*This was originally written about a month ago, but I never got around to posting it. Lately, a circumstance with a good friend brought these issues to mind again and I felt it would be good to publish this article, along with what I hope will become a series of additional articles on this subject. It is not our desire to convict others, only to share our beliefs regarding these subjects.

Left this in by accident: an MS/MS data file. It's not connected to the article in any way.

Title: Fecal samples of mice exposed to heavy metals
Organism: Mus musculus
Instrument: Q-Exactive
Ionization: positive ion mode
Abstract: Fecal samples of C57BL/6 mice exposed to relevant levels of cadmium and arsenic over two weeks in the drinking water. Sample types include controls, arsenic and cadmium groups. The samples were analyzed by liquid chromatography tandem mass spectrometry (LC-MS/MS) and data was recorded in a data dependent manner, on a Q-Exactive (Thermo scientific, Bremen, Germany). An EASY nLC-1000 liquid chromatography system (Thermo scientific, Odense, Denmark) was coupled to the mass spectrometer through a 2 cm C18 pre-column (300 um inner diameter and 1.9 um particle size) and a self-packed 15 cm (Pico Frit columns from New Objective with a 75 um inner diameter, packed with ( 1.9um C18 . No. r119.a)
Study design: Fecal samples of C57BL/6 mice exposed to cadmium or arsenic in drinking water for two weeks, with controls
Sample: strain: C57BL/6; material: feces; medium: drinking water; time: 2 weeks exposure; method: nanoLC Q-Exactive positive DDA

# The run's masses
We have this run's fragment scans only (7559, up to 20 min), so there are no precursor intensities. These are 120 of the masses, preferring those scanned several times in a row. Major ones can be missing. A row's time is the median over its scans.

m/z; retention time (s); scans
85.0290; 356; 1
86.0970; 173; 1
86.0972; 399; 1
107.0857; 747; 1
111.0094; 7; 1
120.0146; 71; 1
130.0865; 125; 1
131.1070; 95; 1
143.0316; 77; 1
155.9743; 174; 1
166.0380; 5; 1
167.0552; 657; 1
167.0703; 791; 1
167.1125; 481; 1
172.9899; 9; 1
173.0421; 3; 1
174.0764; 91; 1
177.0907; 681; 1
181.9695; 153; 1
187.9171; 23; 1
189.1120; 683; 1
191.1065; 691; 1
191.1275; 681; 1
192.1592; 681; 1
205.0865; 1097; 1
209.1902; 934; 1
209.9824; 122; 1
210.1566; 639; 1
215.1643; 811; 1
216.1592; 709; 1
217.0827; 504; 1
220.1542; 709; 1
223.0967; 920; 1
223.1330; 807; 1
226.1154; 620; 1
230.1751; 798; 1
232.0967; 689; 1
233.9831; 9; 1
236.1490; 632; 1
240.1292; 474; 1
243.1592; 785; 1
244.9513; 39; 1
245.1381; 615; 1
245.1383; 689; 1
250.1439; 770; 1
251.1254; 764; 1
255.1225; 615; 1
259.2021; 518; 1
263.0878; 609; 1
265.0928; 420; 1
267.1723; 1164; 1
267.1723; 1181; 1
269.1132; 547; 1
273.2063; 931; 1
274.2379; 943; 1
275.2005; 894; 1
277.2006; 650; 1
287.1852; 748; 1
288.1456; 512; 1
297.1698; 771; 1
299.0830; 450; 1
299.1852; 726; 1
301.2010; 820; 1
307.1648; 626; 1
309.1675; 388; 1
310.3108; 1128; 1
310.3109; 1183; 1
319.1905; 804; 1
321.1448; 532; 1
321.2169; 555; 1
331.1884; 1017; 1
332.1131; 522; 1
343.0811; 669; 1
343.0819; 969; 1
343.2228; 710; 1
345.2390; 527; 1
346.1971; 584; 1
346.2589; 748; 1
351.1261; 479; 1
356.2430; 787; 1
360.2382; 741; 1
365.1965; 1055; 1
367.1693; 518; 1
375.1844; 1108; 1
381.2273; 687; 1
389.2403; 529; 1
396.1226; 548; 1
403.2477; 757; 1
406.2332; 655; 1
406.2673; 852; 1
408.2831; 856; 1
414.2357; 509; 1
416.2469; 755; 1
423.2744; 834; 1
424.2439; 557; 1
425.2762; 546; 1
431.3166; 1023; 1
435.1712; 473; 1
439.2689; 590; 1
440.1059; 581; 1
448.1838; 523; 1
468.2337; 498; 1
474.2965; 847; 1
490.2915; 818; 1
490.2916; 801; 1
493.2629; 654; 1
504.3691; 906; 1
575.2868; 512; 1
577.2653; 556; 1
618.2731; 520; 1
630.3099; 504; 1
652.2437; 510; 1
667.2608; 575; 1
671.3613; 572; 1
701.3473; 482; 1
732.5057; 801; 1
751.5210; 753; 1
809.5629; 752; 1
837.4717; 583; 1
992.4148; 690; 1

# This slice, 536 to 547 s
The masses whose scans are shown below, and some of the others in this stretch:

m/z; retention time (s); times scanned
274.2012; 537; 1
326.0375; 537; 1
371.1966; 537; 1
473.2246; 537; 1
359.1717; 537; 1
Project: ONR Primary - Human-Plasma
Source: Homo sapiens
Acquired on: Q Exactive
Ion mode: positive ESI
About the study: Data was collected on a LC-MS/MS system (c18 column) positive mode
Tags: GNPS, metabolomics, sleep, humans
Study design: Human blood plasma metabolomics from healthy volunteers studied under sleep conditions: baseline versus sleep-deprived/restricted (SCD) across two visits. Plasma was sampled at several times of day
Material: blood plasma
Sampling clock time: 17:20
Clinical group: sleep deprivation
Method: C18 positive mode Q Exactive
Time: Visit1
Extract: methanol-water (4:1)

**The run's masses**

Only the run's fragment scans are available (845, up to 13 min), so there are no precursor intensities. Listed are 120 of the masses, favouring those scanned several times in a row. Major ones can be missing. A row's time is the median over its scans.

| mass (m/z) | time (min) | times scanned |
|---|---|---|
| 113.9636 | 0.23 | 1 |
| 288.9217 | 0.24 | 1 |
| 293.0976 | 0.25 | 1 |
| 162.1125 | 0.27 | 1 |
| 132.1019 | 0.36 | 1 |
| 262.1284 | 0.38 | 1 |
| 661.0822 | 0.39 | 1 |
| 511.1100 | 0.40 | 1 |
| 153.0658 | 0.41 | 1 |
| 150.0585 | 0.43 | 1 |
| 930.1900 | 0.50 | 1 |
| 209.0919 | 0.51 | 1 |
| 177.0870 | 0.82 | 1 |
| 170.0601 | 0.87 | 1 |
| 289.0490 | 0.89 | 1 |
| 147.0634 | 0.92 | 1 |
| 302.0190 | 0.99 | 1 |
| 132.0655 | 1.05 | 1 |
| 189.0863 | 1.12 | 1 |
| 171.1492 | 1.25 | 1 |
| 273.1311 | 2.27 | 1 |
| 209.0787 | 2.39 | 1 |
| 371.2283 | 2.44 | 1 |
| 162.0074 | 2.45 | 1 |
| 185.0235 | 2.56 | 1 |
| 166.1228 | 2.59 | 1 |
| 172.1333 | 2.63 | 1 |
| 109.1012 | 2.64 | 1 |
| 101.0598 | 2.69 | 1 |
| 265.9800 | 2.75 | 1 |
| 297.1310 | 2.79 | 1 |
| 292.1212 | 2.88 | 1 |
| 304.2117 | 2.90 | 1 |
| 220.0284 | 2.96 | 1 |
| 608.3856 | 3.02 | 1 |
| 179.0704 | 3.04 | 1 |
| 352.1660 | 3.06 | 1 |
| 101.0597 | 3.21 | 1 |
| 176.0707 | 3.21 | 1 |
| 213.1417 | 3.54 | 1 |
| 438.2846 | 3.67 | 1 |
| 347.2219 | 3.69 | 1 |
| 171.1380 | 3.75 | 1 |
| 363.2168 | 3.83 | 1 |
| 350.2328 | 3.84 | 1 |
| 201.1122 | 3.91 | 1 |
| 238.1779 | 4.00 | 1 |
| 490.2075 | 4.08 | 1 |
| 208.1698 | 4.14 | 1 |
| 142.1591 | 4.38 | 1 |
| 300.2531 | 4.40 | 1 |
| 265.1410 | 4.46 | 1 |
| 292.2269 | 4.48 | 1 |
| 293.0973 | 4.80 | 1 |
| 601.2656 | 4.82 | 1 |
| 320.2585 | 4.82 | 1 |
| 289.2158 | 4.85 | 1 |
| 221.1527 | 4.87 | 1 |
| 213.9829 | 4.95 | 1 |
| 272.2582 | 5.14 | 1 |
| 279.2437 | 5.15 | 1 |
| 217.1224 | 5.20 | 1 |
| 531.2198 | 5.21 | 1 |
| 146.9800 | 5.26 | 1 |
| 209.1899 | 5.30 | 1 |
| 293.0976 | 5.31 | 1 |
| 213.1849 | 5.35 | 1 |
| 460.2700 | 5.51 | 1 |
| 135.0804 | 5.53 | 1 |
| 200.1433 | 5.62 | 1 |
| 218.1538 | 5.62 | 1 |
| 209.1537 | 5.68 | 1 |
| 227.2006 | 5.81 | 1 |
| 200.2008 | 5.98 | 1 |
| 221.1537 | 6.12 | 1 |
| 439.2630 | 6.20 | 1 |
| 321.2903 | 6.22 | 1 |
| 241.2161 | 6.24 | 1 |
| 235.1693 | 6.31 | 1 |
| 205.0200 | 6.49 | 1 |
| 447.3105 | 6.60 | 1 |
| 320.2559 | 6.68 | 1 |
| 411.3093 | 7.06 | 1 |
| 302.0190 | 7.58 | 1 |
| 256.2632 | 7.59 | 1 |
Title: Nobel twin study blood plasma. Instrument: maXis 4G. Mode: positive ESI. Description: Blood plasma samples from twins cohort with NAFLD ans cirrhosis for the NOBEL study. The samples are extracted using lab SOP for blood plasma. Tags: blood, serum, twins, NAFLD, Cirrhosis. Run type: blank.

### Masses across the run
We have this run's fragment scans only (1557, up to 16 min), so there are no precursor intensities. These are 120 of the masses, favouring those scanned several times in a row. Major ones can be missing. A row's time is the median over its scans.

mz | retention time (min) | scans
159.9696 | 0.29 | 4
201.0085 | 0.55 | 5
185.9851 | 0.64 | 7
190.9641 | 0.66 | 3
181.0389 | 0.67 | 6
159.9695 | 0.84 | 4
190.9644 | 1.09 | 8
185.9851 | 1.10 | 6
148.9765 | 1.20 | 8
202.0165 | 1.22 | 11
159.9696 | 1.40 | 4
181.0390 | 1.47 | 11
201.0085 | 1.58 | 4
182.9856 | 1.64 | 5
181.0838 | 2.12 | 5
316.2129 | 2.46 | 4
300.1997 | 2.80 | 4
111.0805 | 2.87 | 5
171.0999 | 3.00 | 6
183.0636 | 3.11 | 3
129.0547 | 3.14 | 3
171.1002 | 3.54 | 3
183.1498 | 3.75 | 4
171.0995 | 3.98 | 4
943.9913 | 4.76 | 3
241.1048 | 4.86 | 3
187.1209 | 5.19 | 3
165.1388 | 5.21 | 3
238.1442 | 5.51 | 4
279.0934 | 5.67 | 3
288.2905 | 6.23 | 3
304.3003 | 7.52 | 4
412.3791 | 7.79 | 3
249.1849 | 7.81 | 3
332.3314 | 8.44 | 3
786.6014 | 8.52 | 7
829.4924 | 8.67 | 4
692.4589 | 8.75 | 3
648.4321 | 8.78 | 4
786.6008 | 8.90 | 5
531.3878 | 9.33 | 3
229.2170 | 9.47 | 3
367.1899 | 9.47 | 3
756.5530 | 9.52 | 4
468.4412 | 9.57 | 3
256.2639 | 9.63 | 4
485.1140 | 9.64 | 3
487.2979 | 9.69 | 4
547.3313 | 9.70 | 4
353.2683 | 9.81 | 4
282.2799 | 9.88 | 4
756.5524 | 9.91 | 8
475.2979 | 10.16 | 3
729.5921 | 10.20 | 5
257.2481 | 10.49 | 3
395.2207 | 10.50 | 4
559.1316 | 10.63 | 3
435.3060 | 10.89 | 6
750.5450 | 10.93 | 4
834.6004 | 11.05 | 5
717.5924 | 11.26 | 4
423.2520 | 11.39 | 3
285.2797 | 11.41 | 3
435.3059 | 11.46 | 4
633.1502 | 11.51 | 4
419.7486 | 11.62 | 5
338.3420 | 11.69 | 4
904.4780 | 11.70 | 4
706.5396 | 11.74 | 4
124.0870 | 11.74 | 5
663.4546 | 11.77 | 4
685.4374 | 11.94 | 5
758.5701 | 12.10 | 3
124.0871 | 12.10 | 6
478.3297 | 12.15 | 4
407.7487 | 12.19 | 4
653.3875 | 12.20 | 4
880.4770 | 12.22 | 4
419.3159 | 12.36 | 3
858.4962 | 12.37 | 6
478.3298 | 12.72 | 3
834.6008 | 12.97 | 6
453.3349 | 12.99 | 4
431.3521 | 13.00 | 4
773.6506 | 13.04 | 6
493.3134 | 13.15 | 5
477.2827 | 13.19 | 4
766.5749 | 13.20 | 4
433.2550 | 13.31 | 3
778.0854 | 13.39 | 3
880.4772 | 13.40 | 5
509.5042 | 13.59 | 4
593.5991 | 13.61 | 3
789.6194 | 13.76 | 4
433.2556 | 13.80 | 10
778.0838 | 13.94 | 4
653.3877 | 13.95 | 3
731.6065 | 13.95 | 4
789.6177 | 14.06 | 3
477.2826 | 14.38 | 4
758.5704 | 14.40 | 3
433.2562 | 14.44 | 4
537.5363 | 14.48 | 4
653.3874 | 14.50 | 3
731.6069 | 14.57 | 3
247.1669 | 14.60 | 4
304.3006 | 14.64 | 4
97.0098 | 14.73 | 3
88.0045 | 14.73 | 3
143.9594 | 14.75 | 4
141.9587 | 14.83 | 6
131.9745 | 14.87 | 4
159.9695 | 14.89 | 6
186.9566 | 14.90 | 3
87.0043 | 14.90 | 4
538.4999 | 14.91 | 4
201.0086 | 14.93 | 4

I have a great family. Thanksgiving this year had the potential to be an incredibly stressful experience. When my brother informed me that the family would be watching the football game on television, I instructed my children to get up and leave the room during commercials. I won’t say that I expected unsupportive or argumentative comments from my family members, but I was certainly prepared for questions. They never came. When another family member suggested that we watch “Home Alone” during the commercial breaks so the kids wouldn’t have to leave the room, I expected a response of indignation when I said no. It didn’t happen. Instead, when a cousin mentioned that it would be safe to watch because it was edited for TV my brother answered: “not edited enough” and dutifully turned the television… to basketball. I’m not going to say that my family understands why we don’t allow our children to watch commercials (or TV in general, for that matter – occasional football and basketball games notwithstanding. ;)) But they’ve shown incredible tolerance and support for our convictions, nonetheless. There is only one objection that I commonly hear from my supportive-but-not-quite-understanding friends and family and that’s: “Aren’t you sheltering them TOO much? What’s going to happen when they get out into the real world?” It’s a valid argument. In an article entitled “Insulate Your Children from Within,” Michael Pearl writes: